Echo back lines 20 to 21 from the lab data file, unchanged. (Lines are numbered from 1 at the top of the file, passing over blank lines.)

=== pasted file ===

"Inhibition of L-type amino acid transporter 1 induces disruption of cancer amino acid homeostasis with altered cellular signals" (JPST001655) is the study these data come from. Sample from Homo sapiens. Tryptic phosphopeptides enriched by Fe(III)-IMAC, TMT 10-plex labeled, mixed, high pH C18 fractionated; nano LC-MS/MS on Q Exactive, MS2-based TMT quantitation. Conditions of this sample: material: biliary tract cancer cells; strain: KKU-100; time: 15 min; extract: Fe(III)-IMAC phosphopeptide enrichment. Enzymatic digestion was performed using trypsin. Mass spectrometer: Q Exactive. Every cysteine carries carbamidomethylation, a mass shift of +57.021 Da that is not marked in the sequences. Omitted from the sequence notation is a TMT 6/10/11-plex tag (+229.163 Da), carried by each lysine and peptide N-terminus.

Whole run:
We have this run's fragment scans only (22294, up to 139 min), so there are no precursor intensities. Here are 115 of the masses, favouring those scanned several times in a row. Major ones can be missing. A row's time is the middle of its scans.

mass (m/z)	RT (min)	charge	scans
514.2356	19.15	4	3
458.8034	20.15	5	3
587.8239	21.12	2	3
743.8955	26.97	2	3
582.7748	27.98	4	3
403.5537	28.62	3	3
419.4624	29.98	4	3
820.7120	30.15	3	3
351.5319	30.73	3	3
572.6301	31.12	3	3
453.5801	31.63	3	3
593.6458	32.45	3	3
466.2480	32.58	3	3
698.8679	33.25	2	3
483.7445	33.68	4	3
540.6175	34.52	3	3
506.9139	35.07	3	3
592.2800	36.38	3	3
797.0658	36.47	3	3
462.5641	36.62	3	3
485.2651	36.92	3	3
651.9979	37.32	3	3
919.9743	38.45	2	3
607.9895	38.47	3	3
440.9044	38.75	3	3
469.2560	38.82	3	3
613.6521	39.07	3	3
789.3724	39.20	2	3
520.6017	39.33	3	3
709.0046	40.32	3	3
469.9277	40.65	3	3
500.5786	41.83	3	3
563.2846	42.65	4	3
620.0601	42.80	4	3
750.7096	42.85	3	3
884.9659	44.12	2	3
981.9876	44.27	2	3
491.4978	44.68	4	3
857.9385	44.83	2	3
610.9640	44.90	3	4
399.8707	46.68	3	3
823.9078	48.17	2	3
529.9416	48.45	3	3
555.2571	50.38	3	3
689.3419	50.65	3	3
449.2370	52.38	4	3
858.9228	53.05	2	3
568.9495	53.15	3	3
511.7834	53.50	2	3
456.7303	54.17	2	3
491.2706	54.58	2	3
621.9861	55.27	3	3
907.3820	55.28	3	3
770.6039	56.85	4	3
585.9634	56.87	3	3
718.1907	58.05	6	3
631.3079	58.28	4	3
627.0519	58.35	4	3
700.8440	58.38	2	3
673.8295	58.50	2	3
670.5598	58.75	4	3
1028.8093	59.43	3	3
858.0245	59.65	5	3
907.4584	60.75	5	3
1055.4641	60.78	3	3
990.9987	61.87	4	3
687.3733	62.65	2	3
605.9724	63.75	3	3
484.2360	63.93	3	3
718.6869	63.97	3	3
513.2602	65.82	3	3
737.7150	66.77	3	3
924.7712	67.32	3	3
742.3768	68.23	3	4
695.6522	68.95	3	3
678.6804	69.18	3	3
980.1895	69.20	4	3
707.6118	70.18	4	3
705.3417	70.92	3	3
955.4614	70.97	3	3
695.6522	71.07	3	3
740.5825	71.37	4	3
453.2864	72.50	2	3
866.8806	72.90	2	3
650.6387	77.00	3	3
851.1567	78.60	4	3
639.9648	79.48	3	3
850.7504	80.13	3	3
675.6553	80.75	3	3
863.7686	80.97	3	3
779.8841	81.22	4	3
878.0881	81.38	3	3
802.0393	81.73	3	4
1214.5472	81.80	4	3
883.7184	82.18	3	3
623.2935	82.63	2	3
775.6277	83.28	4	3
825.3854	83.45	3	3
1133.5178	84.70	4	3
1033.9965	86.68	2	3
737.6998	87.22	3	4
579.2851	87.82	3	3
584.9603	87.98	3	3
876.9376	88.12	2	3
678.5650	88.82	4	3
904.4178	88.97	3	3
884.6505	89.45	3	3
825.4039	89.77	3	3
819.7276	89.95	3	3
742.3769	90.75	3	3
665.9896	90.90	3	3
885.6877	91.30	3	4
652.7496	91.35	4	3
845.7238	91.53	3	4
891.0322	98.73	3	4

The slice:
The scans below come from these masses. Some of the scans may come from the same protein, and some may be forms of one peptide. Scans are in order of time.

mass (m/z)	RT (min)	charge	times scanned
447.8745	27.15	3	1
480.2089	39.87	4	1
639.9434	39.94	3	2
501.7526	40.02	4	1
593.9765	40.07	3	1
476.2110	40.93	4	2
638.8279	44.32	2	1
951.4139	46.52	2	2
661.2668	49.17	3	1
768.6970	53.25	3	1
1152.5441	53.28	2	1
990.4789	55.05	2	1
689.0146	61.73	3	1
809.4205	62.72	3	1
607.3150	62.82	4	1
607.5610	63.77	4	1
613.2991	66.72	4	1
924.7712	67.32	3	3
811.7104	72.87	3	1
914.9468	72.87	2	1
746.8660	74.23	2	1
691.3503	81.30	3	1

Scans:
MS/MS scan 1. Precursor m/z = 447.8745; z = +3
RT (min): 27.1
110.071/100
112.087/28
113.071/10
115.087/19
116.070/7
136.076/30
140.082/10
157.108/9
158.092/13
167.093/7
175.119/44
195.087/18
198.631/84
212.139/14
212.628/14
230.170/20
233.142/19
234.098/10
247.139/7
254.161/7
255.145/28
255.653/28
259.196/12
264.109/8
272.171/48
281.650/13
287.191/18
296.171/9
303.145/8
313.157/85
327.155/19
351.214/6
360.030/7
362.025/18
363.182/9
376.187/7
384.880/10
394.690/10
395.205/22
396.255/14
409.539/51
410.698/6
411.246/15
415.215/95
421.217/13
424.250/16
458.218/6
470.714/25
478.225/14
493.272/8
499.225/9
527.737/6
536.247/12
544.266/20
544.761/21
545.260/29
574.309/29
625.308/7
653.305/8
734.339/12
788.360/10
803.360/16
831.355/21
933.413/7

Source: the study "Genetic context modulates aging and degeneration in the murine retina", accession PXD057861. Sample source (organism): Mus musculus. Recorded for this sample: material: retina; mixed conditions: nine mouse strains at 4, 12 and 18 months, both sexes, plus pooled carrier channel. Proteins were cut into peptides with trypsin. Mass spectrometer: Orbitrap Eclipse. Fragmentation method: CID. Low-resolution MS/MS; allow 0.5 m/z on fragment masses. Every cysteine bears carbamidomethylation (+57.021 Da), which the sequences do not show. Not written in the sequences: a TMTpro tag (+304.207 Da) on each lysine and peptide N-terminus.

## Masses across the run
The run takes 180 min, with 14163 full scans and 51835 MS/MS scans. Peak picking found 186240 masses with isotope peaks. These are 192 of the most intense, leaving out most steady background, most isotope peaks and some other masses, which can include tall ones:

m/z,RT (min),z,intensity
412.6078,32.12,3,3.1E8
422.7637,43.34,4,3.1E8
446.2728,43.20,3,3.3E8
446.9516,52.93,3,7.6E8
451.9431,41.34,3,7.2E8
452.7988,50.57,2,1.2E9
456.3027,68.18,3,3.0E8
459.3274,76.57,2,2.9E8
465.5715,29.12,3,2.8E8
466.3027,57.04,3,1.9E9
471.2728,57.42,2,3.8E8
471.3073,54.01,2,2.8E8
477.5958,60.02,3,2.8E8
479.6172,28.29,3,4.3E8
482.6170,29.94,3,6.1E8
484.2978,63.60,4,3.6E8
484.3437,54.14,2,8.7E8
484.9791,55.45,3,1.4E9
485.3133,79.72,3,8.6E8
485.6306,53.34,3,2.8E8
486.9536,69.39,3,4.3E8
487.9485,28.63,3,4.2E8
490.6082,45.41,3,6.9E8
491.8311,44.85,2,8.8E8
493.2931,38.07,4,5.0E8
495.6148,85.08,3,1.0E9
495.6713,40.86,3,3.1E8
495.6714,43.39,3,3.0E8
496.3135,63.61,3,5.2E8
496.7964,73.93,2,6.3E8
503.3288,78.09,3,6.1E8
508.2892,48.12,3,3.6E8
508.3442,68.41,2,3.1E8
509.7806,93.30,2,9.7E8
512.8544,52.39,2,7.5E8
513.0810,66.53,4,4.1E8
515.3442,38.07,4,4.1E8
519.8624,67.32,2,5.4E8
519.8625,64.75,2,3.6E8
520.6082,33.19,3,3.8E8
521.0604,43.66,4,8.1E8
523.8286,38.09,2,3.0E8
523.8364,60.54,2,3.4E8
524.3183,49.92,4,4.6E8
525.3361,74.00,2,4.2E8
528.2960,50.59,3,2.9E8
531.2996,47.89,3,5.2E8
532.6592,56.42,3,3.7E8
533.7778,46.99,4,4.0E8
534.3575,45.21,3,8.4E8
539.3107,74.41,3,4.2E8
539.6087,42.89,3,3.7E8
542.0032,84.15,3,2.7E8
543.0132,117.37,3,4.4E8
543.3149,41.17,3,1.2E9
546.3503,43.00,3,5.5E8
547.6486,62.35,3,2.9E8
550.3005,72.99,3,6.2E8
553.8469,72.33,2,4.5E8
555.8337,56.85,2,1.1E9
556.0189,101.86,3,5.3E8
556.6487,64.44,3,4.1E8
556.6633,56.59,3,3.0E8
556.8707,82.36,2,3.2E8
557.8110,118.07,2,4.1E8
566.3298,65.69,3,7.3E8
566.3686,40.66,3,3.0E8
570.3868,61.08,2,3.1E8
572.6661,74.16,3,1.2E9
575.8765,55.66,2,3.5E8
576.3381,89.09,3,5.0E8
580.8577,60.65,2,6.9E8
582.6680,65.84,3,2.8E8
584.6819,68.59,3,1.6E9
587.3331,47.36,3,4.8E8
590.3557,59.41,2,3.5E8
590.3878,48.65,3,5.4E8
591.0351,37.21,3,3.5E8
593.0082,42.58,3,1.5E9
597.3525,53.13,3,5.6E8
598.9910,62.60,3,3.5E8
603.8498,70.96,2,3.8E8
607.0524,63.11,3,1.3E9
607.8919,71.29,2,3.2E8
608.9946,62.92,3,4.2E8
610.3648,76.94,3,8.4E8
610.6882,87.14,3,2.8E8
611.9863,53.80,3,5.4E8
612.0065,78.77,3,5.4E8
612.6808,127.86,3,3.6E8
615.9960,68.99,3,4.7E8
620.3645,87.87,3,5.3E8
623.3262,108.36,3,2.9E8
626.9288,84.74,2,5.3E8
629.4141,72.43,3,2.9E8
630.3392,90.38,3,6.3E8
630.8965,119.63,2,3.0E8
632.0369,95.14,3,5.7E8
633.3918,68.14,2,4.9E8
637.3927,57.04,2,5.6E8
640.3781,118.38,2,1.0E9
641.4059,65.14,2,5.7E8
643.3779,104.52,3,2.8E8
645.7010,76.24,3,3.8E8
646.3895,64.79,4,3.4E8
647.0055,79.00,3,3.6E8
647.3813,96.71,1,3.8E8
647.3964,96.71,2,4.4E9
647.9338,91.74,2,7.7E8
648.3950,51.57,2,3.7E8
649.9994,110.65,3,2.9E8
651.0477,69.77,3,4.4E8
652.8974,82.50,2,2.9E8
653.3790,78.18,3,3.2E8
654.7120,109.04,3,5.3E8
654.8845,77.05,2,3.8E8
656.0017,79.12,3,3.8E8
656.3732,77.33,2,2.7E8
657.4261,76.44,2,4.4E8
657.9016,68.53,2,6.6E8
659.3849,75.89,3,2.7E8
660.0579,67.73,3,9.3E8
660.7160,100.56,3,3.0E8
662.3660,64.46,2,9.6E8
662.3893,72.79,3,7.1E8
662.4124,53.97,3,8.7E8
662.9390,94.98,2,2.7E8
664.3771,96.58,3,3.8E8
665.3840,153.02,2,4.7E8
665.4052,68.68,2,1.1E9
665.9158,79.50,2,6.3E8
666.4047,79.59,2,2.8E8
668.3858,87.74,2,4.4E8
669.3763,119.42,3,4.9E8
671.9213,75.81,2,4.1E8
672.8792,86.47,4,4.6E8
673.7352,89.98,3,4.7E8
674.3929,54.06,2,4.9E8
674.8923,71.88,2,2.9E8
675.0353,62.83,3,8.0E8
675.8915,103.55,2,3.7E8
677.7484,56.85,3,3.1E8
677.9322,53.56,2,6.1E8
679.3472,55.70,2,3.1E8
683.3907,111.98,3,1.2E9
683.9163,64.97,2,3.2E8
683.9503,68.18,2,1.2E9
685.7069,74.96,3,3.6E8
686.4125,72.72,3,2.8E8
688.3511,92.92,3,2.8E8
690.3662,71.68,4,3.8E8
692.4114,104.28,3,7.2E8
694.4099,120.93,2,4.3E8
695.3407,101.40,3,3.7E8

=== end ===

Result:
540.6175	34.52	3	3
506.9139	35.07	3	3